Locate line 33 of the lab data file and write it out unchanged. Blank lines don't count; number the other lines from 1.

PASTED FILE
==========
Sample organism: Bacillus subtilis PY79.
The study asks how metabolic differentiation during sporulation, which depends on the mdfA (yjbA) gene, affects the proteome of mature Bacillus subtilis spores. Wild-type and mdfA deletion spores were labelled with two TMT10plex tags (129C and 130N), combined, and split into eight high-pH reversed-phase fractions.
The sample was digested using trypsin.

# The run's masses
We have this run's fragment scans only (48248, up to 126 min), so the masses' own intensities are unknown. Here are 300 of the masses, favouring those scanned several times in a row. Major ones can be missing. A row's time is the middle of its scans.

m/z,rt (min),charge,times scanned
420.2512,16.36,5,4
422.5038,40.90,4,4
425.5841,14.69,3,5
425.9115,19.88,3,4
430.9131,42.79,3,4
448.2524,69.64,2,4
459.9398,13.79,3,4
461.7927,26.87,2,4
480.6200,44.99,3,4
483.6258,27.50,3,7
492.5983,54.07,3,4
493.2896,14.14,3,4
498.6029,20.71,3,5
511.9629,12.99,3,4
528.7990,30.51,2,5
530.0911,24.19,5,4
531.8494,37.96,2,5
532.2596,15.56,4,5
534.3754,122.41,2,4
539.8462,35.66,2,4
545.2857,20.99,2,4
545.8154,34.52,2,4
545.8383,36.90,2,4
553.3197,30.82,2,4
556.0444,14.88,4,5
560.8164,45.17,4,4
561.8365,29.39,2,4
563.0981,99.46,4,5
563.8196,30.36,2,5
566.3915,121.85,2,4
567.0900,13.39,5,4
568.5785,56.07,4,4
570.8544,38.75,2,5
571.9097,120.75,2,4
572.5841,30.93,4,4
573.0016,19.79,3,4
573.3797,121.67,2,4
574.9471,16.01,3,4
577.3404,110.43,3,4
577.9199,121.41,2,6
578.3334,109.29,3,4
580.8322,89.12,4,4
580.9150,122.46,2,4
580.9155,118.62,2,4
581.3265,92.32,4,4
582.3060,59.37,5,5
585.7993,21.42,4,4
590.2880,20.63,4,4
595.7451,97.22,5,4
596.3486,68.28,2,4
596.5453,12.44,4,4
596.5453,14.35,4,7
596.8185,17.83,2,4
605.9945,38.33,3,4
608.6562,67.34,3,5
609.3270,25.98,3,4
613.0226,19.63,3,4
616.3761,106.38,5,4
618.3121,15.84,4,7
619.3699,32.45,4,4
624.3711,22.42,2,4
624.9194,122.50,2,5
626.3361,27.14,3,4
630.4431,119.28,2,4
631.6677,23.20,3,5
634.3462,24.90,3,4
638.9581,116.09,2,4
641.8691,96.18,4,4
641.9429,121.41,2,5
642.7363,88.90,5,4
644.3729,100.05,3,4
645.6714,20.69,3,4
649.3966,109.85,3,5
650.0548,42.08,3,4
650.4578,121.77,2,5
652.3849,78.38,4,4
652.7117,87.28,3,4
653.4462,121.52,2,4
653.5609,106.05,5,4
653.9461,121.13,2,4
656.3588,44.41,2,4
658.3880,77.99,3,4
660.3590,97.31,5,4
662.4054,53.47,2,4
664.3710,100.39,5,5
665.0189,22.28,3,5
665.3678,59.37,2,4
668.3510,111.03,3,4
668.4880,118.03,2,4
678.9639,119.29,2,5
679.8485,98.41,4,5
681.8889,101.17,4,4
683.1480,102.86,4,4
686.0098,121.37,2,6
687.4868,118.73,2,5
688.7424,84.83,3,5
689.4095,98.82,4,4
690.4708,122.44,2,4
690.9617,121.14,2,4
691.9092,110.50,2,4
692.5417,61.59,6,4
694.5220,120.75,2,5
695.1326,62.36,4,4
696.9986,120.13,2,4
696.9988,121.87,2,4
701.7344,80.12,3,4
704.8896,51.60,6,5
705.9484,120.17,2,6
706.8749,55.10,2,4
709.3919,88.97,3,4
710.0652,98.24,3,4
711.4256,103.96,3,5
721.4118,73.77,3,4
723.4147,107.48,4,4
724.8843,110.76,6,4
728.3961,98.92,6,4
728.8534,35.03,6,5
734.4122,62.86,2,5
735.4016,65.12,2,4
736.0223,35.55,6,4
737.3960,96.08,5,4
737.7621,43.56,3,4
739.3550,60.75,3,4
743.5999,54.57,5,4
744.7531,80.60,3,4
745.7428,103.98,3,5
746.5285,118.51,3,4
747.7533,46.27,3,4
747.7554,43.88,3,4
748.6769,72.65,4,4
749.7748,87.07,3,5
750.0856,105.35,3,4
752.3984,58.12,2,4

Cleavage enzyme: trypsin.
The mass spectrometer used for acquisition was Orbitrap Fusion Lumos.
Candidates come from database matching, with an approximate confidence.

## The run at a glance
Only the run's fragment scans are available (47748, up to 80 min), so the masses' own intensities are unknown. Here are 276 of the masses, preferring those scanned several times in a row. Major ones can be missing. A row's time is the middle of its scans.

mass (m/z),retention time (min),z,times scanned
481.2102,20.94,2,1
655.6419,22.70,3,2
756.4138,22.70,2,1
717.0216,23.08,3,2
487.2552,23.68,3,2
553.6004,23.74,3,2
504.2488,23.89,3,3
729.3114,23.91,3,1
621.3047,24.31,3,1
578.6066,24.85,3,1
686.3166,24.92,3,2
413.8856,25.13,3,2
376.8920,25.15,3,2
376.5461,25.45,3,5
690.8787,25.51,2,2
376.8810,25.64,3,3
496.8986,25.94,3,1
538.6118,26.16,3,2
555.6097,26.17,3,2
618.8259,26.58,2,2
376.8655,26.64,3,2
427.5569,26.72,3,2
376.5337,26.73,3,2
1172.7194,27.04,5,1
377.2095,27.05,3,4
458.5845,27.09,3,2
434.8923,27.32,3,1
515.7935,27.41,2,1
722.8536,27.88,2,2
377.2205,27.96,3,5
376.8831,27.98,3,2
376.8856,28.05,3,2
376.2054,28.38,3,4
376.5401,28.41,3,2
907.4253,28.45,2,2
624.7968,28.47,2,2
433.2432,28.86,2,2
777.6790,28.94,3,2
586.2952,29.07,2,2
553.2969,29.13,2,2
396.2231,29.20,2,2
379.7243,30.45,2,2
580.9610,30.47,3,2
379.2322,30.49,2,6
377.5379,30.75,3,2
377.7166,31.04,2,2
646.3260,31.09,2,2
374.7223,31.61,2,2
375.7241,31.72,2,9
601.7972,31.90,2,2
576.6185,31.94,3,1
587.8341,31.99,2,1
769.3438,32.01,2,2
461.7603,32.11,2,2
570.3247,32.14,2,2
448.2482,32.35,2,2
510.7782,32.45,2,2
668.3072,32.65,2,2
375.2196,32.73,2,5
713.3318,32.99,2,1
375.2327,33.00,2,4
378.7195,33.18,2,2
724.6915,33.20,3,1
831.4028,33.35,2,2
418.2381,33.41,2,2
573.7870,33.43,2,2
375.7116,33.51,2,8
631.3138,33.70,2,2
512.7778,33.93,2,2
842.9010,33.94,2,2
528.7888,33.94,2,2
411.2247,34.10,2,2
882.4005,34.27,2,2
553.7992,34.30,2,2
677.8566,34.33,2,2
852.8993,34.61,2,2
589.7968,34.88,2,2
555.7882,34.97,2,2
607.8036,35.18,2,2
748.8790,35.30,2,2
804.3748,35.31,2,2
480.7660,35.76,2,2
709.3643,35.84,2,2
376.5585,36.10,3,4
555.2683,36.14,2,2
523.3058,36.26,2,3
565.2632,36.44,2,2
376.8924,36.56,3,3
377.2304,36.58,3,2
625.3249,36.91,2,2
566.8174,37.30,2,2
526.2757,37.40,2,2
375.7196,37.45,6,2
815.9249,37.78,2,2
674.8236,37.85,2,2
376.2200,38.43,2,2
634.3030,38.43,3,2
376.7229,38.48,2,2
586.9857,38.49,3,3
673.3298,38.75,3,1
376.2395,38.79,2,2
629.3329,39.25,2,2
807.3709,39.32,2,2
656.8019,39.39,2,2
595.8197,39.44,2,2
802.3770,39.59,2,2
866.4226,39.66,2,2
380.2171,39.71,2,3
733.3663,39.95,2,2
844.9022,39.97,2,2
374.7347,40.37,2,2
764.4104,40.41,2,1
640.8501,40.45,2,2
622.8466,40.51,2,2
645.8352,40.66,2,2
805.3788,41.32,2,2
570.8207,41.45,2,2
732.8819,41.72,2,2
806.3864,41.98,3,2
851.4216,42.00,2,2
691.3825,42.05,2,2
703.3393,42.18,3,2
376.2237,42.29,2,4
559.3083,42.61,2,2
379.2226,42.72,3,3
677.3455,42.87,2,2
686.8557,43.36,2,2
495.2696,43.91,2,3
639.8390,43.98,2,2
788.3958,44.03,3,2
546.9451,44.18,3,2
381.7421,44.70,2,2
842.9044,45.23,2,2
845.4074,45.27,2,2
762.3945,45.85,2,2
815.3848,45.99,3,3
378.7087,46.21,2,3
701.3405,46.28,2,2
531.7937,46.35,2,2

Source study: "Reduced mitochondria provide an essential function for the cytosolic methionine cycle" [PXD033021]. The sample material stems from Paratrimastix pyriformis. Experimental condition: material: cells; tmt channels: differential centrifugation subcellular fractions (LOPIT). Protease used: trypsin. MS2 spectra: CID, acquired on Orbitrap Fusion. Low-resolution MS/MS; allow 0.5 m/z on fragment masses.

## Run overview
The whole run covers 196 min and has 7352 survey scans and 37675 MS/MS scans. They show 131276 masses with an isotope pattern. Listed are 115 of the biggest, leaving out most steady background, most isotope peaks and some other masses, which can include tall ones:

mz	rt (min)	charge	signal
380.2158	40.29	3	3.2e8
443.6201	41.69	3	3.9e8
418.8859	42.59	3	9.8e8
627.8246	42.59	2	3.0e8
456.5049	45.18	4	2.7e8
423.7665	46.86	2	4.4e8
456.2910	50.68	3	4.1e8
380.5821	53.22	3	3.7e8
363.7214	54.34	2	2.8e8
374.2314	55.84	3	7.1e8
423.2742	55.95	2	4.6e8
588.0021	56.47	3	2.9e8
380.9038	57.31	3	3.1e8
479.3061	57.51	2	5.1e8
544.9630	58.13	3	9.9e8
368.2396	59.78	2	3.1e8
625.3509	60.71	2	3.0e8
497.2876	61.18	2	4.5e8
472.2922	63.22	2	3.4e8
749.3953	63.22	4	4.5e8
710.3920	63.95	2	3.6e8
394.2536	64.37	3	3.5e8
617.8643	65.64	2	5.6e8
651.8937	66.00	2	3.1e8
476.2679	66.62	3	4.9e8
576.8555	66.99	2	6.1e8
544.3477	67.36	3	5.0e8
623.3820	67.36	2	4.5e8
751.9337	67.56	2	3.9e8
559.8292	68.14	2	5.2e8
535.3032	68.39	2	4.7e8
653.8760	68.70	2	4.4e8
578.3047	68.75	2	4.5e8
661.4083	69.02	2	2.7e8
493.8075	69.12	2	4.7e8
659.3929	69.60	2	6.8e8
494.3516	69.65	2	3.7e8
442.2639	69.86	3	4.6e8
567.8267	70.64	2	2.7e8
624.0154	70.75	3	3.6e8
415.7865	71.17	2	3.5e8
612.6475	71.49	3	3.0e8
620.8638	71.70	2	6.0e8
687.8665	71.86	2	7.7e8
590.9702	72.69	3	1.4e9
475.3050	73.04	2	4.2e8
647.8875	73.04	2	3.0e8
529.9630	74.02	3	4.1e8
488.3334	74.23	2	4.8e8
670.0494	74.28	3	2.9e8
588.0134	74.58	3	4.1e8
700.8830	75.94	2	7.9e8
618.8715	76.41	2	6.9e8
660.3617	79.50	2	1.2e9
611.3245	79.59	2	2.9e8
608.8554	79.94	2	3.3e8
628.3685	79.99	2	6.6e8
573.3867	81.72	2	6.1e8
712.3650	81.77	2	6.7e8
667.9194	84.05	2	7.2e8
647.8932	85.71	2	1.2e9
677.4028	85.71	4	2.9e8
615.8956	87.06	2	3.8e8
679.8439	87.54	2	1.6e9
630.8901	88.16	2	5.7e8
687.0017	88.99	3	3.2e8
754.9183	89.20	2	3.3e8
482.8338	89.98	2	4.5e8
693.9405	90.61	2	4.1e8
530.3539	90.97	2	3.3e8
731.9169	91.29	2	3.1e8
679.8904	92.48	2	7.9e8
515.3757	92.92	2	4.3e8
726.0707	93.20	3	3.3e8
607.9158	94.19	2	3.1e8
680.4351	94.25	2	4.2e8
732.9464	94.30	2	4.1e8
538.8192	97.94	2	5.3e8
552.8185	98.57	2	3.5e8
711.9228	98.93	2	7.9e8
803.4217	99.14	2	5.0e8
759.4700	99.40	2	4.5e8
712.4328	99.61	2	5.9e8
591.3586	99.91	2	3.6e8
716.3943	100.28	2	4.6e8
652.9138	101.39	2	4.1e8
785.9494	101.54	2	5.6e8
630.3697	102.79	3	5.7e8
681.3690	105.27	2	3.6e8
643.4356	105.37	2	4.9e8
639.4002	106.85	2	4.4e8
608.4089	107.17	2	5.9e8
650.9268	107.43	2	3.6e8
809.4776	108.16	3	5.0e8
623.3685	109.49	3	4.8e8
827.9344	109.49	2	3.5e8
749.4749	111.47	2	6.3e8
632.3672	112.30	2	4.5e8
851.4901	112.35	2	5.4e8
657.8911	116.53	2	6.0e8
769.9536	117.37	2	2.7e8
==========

561.8365,29.39,2,4